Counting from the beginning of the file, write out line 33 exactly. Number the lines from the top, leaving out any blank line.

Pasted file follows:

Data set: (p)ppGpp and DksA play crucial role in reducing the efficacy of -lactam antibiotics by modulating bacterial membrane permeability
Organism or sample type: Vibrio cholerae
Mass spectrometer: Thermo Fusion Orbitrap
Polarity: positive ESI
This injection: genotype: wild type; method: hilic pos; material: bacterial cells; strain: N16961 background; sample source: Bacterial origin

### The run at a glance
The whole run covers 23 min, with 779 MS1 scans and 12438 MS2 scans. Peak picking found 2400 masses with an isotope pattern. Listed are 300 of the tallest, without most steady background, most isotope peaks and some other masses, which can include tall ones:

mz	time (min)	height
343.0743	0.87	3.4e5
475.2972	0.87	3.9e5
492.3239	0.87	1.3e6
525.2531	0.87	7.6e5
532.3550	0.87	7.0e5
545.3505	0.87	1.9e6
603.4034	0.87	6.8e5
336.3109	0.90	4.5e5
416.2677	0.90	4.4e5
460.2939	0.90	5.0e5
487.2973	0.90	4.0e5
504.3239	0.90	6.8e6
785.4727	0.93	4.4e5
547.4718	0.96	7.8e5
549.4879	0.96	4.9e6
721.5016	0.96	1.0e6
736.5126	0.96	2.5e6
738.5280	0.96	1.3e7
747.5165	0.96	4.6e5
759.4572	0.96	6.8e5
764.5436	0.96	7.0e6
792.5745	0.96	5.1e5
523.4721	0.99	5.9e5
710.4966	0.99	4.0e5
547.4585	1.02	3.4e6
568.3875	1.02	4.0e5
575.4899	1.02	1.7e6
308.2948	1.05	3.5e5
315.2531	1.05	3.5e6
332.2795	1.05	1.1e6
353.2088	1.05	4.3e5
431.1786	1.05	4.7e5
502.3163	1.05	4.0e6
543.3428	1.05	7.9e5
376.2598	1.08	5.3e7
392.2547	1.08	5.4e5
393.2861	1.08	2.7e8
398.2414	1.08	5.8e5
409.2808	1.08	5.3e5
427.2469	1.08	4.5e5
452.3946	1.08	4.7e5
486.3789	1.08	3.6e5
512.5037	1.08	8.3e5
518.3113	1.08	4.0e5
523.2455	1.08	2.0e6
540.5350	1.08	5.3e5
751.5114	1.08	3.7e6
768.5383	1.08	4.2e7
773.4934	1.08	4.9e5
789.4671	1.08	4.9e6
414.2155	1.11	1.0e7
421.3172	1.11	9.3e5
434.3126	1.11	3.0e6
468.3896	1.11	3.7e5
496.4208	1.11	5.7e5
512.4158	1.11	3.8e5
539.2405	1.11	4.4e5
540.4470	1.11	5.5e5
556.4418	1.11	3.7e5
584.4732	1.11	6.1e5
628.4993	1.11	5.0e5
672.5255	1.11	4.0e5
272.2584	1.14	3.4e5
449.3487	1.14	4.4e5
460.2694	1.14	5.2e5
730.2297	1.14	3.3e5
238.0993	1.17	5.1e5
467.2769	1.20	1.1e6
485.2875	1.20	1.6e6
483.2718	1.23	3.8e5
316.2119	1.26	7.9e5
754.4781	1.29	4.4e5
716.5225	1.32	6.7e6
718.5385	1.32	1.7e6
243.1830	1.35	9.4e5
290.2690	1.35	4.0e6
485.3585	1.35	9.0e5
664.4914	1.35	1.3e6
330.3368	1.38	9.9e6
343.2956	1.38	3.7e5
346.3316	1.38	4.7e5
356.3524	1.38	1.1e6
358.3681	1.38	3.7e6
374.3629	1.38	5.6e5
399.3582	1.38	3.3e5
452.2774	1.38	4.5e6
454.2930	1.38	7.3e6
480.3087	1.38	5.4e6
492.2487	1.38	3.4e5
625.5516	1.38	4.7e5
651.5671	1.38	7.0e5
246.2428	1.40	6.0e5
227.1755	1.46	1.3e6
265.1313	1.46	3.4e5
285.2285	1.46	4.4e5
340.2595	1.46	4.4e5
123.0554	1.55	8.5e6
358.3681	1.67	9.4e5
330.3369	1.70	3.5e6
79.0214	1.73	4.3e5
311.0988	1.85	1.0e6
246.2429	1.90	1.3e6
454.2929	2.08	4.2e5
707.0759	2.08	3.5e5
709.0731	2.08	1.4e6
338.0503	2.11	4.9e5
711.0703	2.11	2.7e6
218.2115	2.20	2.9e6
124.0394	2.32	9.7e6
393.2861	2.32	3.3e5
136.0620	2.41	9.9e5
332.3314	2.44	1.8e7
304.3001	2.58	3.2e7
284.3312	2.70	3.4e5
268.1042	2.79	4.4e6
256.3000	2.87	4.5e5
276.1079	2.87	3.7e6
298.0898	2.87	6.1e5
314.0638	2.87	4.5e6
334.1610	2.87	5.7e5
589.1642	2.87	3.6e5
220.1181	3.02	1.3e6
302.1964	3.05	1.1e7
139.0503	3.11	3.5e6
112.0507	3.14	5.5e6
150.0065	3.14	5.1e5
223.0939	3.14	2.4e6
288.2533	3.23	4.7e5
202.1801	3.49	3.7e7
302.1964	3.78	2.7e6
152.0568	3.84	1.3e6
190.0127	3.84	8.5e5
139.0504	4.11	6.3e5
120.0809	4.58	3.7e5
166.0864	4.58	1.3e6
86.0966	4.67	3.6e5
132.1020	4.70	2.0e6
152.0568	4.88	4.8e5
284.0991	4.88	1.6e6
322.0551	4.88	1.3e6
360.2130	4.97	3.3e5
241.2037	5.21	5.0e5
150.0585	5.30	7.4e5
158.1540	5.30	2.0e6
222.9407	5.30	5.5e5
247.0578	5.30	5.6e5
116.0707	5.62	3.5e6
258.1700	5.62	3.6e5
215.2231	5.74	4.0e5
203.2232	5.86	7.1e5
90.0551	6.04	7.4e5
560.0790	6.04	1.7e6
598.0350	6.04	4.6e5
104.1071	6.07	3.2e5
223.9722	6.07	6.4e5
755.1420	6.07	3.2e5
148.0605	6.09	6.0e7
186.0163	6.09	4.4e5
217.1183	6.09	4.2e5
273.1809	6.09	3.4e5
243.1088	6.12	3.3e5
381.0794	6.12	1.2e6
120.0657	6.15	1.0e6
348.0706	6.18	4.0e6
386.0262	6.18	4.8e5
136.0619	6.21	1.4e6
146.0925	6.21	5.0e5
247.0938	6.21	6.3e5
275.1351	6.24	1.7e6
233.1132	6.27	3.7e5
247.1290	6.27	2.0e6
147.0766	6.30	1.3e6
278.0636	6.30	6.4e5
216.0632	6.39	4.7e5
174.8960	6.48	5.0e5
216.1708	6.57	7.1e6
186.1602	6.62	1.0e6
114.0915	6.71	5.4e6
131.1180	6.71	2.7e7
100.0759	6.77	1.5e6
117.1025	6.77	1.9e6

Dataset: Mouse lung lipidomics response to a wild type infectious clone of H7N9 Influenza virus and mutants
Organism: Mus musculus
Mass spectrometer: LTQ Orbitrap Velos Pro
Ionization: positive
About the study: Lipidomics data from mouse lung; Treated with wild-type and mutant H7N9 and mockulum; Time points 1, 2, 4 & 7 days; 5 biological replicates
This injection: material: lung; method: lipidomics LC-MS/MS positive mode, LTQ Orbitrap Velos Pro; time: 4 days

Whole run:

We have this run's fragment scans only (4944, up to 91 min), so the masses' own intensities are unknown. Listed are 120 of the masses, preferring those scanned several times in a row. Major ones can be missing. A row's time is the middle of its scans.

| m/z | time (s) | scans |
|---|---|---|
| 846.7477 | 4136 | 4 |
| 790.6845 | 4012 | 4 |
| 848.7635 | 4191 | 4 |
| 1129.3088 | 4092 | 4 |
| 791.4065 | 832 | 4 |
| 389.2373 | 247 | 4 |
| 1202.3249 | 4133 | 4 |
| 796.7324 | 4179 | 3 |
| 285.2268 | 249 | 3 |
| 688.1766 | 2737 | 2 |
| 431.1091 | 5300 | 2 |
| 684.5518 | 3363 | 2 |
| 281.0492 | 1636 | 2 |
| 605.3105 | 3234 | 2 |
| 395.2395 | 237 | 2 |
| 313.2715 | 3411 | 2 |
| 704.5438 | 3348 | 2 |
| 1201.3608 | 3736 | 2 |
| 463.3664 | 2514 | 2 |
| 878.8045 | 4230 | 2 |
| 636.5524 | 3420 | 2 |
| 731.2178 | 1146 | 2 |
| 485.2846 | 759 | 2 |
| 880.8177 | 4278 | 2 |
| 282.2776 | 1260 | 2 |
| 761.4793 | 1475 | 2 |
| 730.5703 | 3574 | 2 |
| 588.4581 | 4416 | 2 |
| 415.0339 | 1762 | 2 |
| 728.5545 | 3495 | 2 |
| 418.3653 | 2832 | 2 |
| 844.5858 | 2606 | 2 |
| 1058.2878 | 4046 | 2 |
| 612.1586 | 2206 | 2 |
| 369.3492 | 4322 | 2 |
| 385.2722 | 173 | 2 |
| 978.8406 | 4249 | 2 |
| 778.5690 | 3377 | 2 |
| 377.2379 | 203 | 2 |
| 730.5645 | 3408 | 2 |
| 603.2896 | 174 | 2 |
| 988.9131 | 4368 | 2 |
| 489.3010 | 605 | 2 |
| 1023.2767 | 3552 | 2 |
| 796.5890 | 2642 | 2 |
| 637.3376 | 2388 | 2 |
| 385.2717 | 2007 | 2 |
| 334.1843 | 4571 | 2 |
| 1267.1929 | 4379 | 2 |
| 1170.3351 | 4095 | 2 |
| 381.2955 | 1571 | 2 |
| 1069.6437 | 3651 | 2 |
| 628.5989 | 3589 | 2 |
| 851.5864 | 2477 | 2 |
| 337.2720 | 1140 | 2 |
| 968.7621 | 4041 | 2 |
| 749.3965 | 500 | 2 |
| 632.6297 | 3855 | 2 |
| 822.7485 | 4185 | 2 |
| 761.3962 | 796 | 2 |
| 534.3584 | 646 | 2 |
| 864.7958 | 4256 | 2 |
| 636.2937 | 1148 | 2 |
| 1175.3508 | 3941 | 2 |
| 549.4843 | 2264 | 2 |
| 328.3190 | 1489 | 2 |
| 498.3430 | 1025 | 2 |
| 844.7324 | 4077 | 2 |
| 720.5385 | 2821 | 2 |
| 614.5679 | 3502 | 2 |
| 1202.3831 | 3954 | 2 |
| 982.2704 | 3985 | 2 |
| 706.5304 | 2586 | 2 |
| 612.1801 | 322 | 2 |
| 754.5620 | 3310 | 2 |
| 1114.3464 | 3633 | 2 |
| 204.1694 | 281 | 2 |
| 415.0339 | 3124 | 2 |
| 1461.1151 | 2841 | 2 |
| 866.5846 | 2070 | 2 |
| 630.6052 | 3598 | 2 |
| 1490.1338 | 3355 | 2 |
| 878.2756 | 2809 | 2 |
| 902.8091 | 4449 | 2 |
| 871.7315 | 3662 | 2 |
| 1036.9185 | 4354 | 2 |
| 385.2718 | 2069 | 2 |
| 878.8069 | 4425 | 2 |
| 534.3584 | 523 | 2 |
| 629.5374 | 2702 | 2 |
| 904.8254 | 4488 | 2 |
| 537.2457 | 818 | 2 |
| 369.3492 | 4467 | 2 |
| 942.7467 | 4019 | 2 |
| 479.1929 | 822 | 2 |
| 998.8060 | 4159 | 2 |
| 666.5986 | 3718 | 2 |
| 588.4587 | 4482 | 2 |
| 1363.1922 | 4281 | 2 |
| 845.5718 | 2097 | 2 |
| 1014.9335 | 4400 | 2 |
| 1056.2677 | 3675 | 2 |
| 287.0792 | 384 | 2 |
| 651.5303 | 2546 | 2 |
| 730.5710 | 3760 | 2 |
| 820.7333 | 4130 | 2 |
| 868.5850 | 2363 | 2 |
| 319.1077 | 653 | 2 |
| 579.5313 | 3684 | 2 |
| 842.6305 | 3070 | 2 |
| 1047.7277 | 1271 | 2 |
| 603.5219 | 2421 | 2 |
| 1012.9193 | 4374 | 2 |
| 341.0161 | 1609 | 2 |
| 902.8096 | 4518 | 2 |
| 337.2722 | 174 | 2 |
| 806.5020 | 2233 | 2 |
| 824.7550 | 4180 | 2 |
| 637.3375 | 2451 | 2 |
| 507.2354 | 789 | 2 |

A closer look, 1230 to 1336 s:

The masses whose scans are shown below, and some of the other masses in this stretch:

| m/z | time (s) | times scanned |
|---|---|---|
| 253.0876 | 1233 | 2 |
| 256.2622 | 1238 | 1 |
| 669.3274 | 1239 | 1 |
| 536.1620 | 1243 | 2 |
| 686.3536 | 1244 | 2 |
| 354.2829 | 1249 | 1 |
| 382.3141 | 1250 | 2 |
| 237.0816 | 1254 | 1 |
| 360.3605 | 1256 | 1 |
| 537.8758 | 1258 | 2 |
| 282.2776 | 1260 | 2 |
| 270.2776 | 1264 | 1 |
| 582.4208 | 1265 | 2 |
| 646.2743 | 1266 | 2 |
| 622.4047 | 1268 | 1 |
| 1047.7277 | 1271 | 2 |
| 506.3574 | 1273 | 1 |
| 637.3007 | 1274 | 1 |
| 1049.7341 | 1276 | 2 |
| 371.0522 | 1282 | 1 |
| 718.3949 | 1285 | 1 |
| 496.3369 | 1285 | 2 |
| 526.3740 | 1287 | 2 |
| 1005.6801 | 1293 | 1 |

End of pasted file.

547.4585	1.02	3.4e6